“You say that people who gave money to politicians owned them. What politicians did you own when you were giving money?”
[Invoking Ted Cruz’s appearance on The Late Show the night before] “He asked me to ask you if you would give him a billion dollars.”
“You seriously want the job?”
And then there was this.
Colbert: You’ve got the hat. Let’s talk about the hat. It’s a great hat. It’s called “Make America Great Again.”
Trump: It’s a hot hat. The New York Times did a big story on it.
Colbert: Oh, the hat! The hat should be your running mate.
Trump: I would like it.
Colbert: Trump/Trump Hat 2016. But that implies that America is not great now. You’re not saying America is not a great country or it’s not full of great people. You’re not blaming America, are you, sir?
“No, I’m not blaming America,” Trump replied, predictably. He was blaming, he continued, “people that have run the country—for many years, in all fairness.” He proceeded to go on a long lark about the Iraq war and wounded veterans and the destabilized Middle East and ISIS and his belief that “Iran is going to take over Iraq” and that “we’ve handed everything to everybody on a silver platter, and it shouldn’t have happened.”
This was a good segue into a discussion of the Iran nuclear deal. Colbert’s question: Would Trump sign a copy of his book The Art of the Deal for his next guest, Energy Secretary Ernie Moniz?
Trump acquiesced, gamely. They cut to a commercial break.
Then came round two.
Colbert, apologizing for his treatment of Trump over the years, asked him, “Is there anybody you’d like to apologize to, yourself?” (Trump’s reply was basically a physical ¯\_(ツ)_/¯, which in words manifested as “uhhh … no.”)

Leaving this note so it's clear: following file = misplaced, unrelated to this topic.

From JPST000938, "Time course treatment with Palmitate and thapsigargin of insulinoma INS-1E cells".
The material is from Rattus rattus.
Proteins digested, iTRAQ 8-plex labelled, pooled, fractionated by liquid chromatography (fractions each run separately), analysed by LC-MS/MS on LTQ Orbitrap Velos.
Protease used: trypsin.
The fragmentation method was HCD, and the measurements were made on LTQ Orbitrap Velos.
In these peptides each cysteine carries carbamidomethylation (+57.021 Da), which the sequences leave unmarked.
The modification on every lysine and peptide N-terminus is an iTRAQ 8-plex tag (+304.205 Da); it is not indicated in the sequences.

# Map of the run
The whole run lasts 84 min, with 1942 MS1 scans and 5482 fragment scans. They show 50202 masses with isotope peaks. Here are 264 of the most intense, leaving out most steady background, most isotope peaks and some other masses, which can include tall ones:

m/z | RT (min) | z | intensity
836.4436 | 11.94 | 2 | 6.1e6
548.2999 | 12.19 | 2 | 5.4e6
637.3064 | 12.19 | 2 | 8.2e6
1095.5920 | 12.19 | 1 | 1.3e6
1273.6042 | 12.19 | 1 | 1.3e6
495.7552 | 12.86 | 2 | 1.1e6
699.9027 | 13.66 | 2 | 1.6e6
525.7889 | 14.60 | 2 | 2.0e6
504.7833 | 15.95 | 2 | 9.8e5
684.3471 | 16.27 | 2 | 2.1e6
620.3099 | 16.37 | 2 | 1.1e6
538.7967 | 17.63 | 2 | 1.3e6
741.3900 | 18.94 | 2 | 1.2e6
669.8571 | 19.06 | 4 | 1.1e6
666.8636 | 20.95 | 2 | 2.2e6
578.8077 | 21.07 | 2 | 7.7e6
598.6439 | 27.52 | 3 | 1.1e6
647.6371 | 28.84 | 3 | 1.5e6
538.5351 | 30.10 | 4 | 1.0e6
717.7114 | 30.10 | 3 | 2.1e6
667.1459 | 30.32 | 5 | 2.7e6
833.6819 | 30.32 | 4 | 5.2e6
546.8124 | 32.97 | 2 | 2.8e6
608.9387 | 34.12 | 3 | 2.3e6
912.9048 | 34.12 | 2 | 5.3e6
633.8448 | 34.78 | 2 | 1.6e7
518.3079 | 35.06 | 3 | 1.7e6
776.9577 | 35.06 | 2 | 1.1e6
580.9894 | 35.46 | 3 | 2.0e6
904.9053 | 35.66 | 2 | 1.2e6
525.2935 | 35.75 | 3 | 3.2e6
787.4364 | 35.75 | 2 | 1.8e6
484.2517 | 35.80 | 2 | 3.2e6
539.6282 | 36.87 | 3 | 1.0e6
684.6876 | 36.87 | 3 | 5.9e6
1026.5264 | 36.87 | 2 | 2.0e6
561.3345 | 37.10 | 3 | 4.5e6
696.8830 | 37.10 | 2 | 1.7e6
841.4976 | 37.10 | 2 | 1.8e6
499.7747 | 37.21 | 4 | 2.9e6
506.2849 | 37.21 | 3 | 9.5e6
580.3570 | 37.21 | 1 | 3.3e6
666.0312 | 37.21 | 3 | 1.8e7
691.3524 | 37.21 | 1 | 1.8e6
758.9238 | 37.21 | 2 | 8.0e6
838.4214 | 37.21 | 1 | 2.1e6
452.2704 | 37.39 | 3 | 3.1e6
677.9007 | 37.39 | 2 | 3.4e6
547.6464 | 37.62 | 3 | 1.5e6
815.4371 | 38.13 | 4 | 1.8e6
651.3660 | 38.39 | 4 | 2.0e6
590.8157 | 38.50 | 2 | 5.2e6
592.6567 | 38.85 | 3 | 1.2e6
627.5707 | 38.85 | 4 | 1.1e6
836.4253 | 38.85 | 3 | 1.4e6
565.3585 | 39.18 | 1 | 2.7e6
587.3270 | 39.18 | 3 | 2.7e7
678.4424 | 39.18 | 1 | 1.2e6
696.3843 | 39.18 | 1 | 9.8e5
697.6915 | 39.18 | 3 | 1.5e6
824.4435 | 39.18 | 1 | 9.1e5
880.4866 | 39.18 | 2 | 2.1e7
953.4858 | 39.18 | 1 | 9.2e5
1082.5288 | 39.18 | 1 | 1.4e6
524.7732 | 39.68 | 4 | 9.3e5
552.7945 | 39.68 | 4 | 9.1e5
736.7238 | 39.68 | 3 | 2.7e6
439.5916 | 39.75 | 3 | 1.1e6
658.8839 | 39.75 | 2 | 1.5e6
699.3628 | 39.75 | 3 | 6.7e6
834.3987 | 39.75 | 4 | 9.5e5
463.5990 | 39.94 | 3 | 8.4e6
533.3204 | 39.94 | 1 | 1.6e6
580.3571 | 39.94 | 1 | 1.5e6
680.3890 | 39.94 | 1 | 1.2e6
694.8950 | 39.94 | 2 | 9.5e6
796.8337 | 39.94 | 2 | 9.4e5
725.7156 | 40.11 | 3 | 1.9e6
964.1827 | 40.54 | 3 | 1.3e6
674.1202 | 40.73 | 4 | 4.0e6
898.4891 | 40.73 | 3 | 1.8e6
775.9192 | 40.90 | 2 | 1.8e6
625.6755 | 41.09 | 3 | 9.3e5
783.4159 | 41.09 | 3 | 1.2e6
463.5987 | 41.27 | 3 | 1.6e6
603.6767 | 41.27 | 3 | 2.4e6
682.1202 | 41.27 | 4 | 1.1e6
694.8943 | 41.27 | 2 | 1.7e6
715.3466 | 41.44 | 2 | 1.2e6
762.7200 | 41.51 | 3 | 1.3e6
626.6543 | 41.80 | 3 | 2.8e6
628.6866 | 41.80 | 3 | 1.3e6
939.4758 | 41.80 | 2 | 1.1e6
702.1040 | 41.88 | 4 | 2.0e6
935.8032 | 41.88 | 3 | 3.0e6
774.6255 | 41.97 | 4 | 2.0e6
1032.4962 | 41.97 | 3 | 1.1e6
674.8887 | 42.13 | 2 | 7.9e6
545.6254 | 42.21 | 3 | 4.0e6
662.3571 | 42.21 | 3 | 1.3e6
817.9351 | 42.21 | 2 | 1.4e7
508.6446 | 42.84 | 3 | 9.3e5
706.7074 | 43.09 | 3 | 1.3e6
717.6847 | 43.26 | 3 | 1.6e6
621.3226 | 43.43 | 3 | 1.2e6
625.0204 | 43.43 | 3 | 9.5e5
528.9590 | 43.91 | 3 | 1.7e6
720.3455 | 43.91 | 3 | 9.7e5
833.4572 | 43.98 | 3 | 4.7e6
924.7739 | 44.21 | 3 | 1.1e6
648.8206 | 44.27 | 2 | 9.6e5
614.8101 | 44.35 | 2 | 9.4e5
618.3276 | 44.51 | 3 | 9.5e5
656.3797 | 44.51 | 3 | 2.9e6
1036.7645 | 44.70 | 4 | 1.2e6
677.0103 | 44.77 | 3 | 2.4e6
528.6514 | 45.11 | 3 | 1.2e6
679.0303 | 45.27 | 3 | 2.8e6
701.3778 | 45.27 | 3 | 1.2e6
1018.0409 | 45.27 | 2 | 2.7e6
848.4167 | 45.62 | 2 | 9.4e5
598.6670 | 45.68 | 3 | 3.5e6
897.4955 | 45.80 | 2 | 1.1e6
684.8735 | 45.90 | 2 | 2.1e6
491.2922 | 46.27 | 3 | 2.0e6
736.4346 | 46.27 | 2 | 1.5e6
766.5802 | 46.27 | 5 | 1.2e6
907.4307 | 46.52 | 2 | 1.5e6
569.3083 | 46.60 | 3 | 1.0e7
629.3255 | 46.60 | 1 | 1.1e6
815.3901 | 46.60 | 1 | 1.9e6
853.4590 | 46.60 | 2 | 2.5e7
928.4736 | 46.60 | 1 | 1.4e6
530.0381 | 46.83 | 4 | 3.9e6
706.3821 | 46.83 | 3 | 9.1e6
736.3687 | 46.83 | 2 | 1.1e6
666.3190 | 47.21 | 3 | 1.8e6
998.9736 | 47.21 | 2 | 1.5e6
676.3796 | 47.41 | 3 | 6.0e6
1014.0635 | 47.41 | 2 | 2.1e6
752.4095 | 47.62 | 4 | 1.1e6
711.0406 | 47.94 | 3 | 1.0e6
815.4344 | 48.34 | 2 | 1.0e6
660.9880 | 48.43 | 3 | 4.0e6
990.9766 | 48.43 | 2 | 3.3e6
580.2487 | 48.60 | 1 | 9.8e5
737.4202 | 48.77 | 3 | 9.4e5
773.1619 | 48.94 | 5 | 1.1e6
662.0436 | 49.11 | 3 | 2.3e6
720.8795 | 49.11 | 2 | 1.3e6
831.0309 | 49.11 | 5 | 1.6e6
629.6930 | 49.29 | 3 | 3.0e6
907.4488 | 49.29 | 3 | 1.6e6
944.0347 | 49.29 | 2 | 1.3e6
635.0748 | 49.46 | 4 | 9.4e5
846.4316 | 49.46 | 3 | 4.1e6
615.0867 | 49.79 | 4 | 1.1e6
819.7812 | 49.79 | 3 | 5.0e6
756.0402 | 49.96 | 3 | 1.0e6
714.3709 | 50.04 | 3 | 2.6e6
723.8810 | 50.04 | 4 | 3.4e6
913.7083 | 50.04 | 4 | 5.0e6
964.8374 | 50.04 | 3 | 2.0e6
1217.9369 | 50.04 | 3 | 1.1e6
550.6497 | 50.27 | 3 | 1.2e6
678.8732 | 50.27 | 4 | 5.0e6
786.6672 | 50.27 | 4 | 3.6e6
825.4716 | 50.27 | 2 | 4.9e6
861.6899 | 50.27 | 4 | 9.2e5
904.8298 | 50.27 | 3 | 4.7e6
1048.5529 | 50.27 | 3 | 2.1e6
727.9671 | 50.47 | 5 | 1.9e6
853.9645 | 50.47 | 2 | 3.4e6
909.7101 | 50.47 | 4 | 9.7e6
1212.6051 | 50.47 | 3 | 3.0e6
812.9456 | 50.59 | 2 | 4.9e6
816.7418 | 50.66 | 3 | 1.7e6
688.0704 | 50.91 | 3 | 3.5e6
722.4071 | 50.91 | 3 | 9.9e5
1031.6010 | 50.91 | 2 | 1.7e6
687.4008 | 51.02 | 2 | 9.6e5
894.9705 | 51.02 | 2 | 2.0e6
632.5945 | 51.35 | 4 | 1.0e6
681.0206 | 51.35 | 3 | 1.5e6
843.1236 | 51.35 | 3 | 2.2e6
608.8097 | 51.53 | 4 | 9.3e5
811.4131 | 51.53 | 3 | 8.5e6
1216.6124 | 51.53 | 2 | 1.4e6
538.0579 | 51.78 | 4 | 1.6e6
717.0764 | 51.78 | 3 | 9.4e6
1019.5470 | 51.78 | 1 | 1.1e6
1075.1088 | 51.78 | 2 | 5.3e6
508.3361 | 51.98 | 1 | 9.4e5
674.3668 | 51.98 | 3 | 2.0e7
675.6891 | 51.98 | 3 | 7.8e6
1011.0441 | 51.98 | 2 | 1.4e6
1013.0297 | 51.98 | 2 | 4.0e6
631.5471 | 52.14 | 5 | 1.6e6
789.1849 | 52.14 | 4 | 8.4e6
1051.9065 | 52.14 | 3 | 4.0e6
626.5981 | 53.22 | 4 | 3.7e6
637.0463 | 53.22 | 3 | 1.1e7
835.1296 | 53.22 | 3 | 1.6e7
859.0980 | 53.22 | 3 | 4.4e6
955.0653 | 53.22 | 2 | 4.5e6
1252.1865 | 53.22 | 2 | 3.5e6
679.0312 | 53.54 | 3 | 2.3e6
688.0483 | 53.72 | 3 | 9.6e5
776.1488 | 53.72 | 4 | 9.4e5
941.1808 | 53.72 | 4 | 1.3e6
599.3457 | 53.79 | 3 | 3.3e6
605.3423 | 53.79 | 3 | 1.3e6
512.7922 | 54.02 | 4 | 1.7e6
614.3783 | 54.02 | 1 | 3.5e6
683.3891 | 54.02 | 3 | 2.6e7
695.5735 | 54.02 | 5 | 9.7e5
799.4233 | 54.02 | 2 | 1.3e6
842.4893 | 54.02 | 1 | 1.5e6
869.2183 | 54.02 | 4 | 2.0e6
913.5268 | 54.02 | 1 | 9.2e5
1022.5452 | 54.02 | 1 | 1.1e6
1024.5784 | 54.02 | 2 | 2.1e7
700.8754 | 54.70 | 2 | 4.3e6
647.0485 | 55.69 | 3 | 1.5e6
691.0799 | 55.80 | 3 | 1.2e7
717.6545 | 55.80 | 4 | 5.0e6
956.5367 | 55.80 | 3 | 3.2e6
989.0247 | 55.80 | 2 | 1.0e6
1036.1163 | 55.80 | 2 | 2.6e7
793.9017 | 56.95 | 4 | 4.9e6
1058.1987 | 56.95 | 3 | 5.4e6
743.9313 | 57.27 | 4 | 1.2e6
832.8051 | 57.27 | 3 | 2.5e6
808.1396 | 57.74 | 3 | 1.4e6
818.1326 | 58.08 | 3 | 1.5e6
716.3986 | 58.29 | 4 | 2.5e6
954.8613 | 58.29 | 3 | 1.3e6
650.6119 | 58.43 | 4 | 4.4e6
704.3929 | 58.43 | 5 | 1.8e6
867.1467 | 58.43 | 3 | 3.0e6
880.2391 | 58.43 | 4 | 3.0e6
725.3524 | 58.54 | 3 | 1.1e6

He followed up with, “I know you believe that illegal immigrants should all be deported. True?”
“That’s true,” Trump replied.
Then, Colbert tried role-playing. He asked Trump to imagine himself, as president, informing the Mexican president of his plan to make Mexico pay for the wall he has said he wants to build between the U.S. and its southern neighbor. It was a cheeky approach, but it backfired. Trump played along. Worse, Colbert’s rendition of the Mexican president involved him adopting a Speedy Gonzalez-esque voice and uttering responses to Trump that included the line, “Oh! Oh! My corazón! No, no, no!”
Trump managed to turn the game into a discussion of the “big, beautiful wall” he wants to erect on the Mexican border, China-in-220 B.C.-style, which, he claimed, will stop illegal immigration, curb crime, “stop problems,” and generally Make America Great Again. “The money comes out, the drugs come in,” he declared. “We’re gonna stop it.”
To which Colbert replied: “Okay, well, that’d be good. That would be good. That’d be good.”
Then he gave Trump a chance to acknowledge, once and for all, that Barack Obama was born in the United States.